The effect of meadow management on plant species diversity was examined in a meadow in the west of England. In 2002 the meadow was assessed as species-poor. From 2002 to 2013 the meadow, along with 11 surrounding fields, was managed as a hay meadow, with grass being mown for hay in late July or early August each year and the aftermath then grazed by cattle. Vegetation surveys from 2002 and 2013 showed that the diversity of the meadow was significantly enhanced over the period of management, with ten additional meadow herb species becoming established by unaided colonisation. In consequence, a colourful, nectar-rich meadow has been created within the space of 11 years. However, a number of species present on the farm that are more closely associated with old meadows have not yet colonised the field. © 2015, University of Cambridge. All rights reserved. Source


Pescott O.L.,UK Center for Ecology and Hydrology | Walker K.J.,Botanical Society of Britain and Ireland | Pocock M.J.O.,UK Center for Ecology and Hydrology | Jitlal M.,UK Center for Ecology and Hydrology | And 4 more authors.
Biological Journal of the Linnean Society | Year: 2015

Interest in citizen science has been increasing rapidly, although the reviews available to date have not clearly outlined the links between the long-established practice of recording plant species' distributions for local and national atlases, or other recording projects, and the gradual development of more structured monitoring schemes that also rely on volunteer effort. We provide a review of volunteer-based plant monitoring in Britain and Ireland, with a particular focus on the contributions of expert volunteers working with biological recording schemes and natural history societies; in particular, we highlight projects and practices that have improved the quality of data collected. Although the monitoring of plant distributions at larger scales has led to numerous insights into floristic change and its causes, these activities have also led to the recognition that knowledge of species' abundances at finer-scales often provides a more powerful means of detecting and interpreting change. In the UK, this has led to the development of a new, abundance-based 'National Plant Monitoring Scheme'. We outline this new structured scheme, and review some of the design considerations that have been made during its development. New monitoring projects require a clear justification, and the launch of a new scheme is also an opportune moment to review whether some basic assumptions about the collection of monitoring data can withstand scrutiny. A distinction is often made between monitoring that is focused on answering particular, focused questions, and that which is more generally seeking to detect changes; for example, in species' distributions or abundances. Therefore, we also review the justification for such general 'surveillance' approaches to the monitoring of biodiversity, and place this in the context of volunteer-based initiatives. We conclude that data collected by biological recorders working within atlas or monitoring scheme frameworks will continue to produce datasets that are highly valued by governments, scientists, and the volunteers themselves. © 2015 The Linnean Society of London. Source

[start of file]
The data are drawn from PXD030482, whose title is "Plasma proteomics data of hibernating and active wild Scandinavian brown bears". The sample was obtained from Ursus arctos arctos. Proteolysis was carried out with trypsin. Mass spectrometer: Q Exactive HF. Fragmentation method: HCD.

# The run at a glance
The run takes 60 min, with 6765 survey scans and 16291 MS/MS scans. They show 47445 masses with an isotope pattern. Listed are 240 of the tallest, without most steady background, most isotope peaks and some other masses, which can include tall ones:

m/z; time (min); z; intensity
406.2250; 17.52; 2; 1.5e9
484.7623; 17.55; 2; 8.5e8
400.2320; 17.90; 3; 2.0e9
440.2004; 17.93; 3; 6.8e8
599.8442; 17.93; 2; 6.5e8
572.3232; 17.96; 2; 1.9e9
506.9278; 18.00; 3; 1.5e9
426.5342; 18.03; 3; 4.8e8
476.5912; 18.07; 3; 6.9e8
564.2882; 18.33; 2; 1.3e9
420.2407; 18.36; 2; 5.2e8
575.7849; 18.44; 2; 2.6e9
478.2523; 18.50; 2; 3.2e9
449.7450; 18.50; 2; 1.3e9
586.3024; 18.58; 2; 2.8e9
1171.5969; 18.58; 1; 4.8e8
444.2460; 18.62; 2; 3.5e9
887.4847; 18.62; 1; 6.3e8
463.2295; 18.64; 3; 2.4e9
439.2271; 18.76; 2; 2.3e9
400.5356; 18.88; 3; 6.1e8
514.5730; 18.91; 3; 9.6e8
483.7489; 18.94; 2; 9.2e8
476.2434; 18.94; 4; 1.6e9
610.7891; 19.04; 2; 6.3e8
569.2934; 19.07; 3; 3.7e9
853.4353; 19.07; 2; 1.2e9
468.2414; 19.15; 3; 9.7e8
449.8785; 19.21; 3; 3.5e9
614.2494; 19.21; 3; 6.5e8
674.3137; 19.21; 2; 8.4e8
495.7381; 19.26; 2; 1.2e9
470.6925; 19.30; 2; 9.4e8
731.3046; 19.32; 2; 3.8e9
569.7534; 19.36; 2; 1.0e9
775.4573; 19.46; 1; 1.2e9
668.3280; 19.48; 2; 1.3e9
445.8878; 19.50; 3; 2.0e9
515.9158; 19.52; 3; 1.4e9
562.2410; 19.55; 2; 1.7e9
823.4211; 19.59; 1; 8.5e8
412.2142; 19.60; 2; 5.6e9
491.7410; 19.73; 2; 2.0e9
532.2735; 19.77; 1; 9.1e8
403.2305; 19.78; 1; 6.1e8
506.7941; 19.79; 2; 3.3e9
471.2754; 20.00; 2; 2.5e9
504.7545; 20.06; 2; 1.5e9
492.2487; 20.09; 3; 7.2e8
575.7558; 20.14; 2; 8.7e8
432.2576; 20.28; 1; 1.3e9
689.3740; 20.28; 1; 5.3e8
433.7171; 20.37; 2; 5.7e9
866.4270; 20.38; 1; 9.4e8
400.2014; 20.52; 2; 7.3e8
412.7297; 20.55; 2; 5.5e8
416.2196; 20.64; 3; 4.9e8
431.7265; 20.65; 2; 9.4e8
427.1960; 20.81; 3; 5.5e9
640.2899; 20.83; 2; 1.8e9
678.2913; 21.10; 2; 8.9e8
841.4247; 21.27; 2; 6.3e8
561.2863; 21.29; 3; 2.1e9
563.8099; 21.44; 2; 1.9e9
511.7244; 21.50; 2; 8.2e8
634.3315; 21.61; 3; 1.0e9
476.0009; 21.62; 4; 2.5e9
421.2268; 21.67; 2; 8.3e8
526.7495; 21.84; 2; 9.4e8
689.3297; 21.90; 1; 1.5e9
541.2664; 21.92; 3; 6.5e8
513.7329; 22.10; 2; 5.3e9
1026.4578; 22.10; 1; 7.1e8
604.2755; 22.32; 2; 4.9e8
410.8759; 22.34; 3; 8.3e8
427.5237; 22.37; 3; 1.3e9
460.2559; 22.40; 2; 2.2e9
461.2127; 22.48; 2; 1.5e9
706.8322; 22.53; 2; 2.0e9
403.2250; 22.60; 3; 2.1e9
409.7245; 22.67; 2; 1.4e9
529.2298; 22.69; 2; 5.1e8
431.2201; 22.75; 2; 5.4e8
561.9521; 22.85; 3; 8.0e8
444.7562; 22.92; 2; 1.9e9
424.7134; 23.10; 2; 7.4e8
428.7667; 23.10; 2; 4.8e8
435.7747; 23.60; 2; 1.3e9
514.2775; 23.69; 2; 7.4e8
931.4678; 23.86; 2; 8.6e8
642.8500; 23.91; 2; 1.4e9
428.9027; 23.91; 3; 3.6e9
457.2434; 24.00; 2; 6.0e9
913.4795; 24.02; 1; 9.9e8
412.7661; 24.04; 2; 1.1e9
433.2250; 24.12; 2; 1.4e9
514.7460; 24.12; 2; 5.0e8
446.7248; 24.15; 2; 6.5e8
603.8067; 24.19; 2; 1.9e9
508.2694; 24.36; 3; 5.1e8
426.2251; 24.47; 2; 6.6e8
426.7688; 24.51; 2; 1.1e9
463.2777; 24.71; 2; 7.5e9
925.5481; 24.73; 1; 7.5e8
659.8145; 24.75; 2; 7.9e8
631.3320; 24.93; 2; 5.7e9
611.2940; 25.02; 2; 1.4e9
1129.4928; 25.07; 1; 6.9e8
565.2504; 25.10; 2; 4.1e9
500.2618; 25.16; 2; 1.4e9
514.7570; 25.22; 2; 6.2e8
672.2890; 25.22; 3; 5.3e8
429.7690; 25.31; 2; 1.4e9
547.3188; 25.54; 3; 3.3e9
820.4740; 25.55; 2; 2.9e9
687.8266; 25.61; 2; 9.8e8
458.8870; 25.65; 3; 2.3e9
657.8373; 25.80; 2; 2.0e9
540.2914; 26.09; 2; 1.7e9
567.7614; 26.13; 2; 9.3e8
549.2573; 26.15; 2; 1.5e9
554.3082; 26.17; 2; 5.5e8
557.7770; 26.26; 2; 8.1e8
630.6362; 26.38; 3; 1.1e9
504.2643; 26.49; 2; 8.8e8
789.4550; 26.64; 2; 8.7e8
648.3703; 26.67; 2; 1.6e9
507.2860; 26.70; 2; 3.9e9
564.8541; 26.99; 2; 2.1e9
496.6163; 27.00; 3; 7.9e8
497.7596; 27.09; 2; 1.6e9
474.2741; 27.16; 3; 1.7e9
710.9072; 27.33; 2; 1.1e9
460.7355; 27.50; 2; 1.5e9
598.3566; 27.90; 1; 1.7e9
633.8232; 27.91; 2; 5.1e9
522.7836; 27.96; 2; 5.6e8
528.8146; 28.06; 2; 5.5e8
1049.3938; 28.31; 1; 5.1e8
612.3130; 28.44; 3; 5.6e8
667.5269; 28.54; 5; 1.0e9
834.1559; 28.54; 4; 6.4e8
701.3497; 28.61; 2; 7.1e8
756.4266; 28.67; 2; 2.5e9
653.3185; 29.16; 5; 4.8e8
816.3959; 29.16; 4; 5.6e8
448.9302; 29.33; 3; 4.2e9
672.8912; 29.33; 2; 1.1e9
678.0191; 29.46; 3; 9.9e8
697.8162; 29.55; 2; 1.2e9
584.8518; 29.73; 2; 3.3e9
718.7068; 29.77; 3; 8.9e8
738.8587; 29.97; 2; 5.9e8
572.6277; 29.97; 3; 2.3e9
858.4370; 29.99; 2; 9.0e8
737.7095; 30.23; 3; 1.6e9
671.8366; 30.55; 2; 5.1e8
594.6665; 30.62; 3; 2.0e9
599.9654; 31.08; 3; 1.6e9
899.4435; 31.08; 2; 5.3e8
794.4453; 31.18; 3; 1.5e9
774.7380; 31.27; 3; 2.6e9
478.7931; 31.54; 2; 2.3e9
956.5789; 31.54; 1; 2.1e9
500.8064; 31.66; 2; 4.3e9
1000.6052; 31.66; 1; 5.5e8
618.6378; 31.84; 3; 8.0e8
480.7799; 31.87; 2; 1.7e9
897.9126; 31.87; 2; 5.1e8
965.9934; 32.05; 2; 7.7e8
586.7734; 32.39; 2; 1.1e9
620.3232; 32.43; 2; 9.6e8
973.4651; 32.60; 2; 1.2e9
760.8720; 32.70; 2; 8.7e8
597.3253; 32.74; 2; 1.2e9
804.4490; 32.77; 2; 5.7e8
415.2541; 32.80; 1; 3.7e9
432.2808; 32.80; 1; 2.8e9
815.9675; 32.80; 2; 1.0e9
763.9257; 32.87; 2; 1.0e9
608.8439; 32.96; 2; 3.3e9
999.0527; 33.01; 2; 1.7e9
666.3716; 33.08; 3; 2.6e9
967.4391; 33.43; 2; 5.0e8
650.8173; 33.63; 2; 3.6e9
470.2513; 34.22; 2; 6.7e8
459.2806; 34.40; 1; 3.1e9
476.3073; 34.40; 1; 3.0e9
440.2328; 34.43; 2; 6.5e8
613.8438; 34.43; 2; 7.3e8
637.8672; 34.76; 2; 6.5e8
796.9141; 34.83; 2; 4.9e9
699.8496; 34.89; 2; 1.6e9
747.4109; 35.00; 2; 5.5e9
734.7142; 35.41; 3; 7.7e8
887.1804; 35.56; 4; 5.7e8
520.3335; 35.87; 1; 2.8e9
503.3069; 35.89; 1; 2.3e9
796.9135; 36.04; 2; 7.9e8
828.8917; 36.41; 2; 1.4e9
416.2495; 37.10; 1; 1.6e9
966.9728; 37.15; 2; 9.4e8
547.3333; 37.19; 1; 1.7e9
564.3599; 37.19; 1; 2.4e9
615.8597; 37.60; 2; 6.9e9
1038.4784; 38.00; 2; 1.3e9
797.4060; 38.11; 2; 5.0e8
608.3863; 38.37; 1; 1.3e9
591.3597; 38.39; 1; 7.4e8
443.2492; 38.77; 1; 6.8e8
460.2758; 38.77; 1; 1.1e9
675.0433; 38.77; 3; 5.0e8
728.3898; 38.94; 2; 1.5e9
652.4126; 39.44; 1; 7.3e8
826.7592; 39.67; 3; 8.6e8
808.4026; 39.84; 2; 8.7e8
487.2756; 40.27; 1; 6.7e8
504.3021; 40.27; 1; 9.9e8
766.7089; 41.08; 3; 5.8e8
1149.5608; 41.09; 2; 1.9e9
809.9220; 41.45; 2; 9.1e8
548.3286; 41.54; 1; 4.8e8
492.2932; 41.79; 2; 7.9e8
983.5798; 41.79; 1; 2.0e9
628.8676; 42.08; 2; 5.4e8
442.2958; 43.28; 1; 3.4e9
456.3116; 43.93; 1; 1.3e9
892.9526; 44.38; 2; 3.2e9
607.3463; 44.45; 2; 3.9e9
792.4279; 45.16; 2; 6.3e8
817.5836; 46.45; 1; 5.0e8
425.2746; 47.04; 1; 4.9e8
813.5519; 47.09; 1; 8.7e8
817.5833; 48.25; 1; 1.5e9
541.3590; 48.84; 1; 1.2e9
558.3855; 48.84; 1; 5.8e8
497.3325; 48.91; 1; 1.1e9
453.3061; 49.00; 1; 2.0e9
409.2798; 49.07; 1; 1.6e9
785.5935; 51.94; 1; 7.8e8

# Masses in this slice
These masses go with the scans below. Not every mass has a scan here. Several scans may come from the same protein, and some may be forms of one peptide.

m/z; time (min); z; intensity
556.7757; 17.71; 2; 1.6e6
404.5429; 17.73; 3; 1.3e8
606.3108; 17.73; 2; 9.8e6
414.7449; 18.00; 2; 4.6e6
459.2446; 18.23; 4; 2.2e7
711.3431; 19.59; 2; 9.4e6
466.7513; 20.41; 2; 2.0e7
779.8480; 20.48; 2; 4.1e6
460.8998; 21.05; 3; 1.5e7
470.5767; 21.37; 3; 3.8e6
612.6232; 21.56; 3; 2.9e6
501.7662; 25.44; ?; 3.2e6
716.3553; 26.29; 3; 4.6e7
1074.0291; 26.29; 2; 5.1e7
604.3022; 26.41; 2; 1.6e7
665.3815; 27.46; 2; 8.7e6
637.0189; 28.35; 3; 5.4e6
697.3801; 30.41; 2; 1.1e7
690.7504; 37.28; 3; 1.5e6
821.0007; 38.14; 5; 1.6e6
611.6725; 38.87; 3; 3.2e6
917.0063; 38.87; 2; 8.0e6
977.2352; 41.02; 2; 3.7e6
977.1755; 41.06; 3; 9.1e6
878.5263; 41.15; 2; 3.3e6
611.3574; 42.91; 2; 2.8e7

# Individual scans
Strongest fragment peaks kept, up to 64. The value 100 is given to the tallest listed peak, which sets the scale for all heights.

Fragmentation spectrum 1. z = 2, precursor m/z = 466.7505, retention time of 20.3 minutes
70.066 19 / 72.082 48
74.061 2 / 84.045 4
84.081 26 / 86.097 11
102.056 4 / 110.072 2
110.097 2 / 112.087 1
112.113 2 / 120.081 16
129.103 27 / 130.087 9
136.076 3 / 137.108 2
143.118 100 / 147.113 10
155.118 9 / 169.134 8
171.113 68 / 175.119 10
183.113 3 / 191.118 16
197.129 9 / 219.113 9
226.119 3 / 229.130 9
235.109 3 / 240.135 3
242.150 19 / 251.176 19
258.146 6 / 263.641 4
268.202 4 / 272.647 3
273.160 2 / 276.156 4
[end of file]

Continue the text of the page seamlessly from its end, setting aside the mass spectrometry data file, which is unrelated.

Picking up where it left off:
Discover hidden collaborations